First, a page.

"Another tale surrounded a unidentified sailor with the initials J.T. on his arm. After reading about it in the paper, Mrs Edward Ward, telegrammed her father, Thomas Thompson of Hamilton, Ontario, telling him his son (her brother) John, must be the unidentified man. John Thompson had been on the (missing ship) The Carruthers, like the unidentified man and also had a tattoo with the initials J.T. on his arm. Therefore, Thomas rushed to the funeral home to identify the body. The body was badly battered but the facial features, similar to John's, were still largely recognizable. Other similarities were compelling, the feet had crossed toes, just like John's, the tattoo was on the left arm, like John's and a scar on the nose and leg matched John's perfectly. Not to mention, the body's teeth had the same teeth missing as John's! There was, however, a puzzling fact that didn't match...the hair color. The corpse's hair was light brown, while John's was almost black! The undertaker dismissed this fact, figuring the body, being immersed in cold water for a long time could have caused the hair to be lighter. In light of all the remarkable similarities, they went ahead with the funeral. You guessed it, it wasn't John. Right in the middle of John's memorial service, in walks John! You could have knocked over the mourners with a feather as they stood there, stunned as the resemblance was uncanny! Evidently, John had jumped ship to be on a ship called the Maple and waited out the storm in Toronto, where he read about his "death." Thinking it would be a real good joke, he said nothing to his family and friends and thus, walked in on his own funeral!"
The unidentified sailor, thought to be John Thompson, was never identified. He was buried with four other
Other ships lost:
The HYDRUS: the 436-foot long, 4,737-ton steel bulk freighter R.E. Schuck was built by the the American Shipbuilding Company in Lorain, Ohio in 1903. Schuck was later renamed Hydrus. On November 9, 1913 while carrying a load of iron ore through the locks at Sault Ste. Marie immediately behind the James Carruthers, Hydrus encountered the start of the great storm. Heading southbound towards the St. Clair River and not far into Lake Huron, the ship foundered and sank with Captain John H. Lowe and a crew of 27 on board. The ship has not yet been found.
The JOHN A McGEAN: This ship sailed out of Lake Erie with a load of coal bound for Lake Superior. At 2:10 Sunday morning the ship cleared Port Huron and headed into Lake Huron with fresh northwest winds on its bow. A few minutes behind the McGean was the steamer Isaac M. Scott, also headed north. The two vessels hugged the western lakeshore to take advantage of the protective effect of the landmass, but after reaching the Thumb were forced to head straight north into Lake Huron. The steel freighter was only five years old, having been built by the A.M. Shipbuilders Company of Lorain, Ohio, in 1908. It was 432 feet in length and 5,100 tons. Ten miles off Port Hope, the McGean suddenly went to pieces and quickly sank with Captain Chauncey R. Ney and 23 of his crew. The shipwreck was discovered in 1985 in 175 feet of water, upside down on the lake bottom like the Isaac M. Scott and several other storm victims.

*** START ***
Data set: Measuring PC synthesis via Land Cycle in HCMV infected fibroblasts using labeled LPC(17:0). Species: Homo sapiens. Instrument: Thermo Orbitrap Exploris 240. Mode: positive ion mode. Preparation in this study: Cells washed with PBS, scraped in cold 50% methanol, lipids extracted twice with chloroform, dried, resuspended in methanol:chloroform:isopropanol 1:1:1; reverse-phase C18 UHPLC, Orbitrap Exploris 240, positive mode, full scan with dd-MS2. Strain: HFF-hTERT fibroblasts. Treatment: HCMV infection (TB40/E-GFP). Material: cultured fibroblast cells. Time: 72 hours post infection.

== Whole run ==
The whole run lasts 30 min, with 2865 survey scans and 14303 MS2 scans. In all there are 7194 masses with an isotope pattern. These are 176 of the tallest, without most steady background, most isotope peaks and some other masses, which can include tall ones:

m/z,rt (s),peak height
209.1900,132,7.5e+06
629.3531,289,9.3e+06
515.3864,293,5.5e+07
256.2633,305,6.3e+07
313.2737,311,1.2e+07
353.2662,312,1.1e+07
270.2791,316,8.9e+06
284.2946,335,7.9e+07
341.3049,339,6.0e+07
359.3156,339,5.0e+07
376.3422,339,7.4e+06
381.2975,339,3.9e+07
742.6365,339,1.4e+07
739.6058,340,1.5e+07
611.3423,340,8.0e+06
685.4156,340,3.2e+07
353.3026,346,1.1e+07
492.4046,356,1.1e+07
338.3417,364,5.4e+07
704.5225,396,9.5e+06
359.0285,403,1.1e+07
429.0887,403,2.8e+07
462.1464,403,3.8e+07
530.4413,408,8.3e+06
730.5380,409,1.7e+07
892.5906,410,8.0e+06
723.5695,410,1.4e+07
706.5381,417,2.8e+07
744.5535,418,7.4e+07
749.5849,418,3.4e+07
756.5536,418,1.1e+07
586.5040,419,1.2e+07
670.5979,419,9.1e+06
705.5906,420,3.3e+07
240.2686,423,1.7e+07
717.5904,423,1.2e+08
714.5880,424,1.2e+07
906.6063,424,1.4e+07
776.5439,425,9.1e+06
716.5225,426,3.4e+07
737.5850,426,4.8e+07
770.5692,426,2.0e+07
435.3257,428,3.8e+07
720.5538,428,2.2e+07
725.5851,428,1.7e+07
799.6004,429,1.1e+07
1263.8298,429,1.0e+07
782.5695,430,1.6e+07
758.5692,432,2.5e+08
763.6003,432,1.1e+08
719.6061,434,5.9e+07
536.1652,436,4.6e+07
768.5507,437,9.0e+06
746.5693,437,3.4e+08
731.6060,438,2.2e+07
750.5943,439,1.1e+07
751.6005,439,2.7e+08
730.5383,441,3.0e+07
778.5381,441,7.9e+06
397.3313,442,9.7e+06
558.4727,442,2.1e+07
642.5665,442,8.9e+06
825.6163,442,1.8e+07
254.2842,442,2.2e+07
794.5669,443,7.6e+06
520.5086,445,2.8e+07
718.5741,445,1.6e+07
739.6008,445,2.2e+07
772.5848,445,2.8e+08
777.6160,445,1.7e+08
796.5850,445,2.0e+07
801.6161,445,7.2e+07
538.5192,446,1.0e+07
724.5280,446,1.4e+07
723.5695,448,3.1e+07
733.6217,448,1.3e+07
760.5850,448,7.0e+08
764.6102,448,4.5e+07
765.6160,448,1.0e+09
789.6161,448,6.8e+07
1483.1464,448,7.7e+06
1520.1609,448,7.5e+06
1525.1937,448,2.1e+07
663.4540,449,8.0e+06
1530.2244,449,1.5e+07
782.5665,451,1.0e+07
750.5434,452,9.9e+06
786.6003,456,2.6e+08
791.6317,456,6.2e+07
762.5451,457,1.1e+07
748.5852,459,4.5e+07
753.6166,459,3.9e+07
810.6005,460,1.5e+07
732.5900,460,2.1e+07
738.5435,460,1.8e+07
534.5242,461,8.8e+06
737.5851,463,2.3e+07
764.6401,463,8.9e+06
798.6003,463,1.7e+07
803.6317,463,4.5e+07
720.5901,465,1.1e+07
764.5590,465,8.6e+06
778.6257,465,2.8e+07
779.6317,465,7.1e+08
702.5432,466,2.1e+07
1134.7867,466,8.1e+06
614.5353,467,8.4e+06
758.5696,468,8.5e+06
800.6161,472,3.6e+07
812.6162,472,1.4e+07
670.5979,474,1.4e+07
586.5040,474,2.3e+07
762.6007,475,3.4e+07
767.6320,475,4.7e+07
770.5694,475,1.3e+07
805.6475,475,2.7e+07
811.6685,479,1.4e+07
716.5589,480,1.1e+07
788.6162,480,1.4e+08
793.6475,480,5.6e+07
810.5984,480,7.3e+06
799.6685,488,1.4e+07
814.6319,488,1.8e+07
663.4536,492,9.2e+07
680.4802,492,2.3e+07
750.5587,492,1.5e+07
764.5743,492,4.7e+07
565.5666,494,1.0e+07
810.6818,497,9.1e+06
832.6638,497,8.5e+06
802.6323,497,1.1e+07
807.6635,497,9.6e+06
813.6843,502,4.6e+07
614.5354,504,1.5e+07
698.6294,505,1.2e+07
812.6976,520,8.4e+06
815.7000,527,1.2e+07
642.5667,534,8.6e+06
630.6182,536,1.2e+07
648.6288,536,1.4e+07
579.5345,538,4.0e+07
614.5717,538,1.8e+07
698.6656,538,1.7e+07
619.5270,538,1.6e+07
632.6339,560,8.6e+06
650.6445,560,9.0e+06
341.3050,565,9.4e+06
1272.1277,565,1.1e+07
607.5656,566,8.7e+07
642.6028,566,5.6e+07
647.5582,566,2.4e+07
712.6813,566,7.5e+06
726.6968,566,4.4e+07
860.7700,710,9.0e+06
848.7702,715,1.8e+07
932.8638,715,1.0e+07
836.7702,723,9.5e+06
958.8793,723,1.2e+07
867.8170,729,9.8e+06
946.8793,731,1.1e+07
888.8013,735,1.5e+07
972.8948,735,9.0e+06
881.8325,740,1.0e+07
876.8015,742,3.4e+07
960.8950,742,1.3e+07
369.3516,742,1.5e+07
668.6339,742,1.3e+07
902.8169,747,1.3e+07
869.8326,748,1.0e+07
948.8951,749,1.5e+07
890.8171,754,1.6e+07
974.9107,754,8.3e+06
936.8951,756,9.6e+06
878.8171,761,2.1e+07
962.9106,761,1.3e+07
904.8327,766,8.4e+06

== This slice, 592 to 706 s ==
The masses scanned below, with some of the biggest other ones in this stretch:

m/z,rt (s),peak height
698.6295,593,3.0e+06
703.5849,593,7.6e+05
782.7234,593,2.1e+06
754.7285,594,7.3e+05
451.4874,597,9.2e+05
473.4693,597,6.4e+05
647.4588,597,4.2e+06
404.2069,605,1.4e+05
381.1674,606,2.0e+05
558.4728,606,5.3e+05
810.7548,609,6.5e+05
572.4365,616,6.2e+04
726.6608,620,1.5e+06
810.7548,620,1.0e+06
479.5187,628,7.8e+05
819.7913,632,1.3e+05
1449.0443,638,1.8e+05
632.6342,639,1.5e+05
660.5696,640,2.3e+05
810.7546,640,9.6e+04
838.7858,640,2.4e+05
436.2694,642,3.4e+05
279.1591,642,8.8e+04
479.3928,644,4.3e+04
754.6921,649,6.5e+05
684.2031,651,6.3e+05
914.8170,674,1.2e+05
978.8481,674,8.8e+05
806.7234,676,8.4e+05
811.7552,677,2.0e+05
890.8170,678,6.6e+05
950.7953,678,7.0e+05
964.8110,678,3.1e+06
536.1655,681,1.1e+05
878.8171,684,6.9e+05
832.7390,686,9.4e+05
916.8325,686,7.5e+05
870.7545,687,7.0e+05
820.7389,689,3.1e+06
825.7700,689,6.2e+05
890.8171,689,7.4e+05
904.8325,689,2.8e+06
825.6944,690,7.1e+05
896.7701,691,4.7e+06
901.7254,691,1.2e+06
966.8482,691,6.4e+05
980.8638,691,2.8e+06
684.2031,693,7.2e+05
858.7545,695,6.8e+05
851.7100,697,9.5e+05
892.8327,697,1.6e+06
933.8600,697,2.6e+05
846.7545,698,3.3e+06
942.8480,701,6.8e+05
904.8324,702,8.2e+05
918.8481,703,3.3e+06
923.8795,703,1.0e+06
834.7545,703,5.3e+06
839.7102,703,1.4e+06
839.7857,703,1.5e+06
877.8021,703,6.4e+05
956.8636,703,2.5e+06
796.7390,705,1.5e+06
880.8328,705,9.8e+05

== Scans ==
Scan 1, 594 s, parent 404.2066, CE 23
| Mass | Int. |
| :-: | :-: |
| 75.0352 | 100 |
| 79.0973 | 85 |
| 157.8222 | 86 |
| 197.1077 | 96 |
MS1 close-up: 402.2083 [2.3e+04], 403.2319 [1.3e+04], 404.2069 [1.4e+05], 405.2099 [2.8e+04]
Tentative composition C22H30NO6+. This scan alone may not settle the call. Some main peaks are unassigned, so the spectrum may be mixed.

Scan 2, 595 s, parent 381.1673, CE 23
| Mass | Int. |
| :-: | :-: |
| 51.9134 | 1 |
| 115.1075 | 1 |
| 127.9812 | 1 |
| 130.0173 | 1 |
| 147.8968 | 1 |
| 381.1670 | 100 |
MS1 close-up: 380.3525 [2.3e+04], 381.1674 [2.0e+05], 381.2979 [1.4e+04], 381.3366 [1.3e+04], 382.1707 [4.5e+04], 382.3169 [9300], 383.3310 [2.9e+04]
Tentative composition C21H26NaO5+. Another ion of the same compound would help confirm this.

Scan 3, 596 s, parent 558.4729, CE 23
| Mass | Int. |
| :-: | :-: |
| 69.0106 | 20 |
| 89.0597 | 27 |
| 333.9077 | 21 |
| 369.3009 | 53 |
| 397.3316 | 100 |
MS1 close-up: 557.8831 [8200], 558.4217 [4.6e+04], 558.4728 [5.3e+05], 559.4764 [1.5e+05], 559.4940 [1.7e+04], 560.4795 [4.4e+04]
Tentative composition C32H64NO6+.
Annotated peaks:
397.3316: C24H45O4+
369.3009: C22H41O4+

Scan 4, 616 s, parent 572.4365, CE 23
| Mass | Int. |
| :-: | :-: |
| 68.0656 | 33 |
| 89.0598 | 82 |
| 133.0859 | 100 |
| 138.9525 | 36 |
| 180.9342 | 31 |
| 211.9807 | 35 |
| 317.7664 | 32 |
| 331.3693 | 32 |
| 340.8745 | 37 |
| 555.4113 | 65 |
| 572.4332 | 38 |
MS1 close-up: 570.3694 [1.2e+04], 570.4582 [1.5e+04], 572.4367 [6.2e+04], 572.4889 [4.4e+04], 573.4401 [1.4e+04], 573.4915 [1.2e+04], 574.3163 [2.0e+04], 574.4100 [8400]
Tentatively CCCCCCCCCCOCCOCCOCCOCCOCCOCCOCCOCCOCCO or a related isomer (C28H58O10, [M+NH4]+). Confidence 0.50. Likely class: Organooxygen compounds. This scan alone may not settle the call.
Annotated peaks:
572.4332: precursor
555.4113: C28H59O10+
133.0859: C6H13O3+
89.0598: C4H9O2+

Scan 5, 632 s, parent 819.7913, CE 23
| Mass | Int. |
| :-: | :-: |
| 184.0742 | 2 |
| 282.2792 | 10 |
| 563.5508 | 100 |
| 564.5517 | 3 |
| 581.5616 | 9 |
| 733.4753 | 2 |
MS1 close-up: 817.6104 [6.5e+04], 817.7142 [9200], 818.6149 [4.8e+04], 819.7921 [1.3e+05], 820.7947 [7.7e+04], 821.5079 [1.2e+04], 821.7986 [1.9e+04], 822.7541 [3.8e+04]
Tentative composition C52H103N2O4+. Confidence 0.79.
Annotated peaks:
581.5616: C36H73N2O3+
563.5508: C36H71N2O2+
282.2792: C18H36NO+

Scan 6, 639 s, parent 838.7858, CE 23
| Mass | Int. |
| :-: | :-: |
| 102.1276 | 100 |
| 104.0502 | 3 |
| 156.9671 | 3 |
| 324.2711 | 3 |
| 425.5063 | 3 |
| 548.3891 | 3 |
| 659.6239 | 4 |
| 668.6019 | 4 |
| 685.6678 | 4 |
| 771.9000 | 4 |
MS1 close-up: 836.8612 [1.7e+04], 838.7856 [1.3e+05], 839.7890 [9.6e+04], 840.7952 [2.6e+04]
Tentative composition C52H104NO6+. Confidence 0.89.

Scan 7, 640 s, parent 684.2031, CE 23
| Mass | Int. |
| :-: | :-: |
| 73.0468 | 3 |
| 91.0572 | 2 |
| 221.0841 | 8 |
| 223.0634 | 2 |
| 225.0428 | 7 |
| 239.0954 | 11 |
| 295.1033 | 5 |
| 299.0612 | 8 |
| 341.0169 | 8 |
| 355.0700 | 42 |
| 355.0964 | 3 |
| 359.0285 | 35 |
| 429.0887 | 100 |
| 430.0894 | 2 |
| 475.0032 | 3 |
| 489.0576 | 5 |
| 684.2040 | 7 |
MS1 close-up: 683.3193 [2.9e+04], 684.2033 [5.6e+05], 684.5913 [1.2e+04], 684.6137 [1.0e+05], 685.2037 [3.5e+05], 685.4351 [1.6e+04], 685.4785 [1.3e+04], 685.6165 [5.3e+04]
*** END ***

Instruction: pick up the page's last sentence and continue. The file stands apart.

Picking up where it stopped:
CHARLES S. PRICE: The 504-foot, 6,322-ton steel bulk freighter Charles S. Price was built in 1910 by the American Shipbuilding Company of Lorain, Ohio. It was hauling coal northbound into Lake Huron when it disappeared somewhere off the Thumb with Captain William A. Black and 27 of his crew. The day following the storm a huge steel freighter was discovered floating belly up, completely coated with ice and without any identifying marks in view. Originally, people assumed the vessel was the Regina, and when Price bodies washed ashore, including one wearing a Regina lifebelt, word spread of a possible collision between the two ships. A hard hat diver inspecting the hulk on November 15th, however, identified it as the Charles S. Price. The shipwreck is located 11 miles southeast of Lexington in 72 feet of water and is still inverted on the lake floor.
THE ISAAC M. SCOTT: The 504-foot steel bulk freighter Isaac M. Scott, named after the president of the La Belle Iron Works, was built in 1909 by American Shipbuilding of Lorain, Ohio for the Virginia Steam Ship Company of Cleveland. Commanded by Capt. A. McArthur, the Scott was up bound from Cleveland to Milwaukee carrying coal valued at $22,000. The ship was last seen during the morning of Nov. 9 off Tawas, Michigan south of Thunder Bay just a few hours before the brunt of the storm. The Scott disappeared with 28 lives. One of its lifeboats was found 23 miles north of the
Chantrey Island lighthouse, off Southampton, Ontario but no other trace of the vessel was located. The giant steel shipwreck today sits intact though inverted on the lake bottom northeast of Thunder Bay Island.
THE LIGHT VESSEL 82: This ship was the only one to sink on Lake Erie. The 95 foot long steel lightship was built in Muskegon, MI, and delivered to Buffalo for lighthouse service during the summer of 1912 at a cost of nearly $50,000. LV 82 was to temporarily mark the approaches to Buffalo Harbor, which was one of the busiest ports in the world during this era. While most of the shipping in Buffalo heeded the storm warning issued by the fledgling Weather Bureau, LV 82 was anchored well offshore between Buffalo Harbor and Point Abino when it went missing during the height of the storm, on Monday, Nov 10. Captain Hugh Williams and his crew of five were lost with the ship. The following May, after the ice had broke up and flowed down the Niagara River, LV 82 was found. The search ship Surveyor came across the wreckage in 62 feet of water, two miles off station. The ship was raised and salvaged with the hull being re-floated and towed to Detroit where the ship was re-built and fitted as a relief lightship. Lightships outside Buffalo harbor were later replaced by the building of Canada's Point Abino Lighthouse in 1918.
(H/t to Kirk Lombardy of the Cleveland National Weather Service and the many folks at NOAA for compiling so much of the information on the White Hurricane of 1913)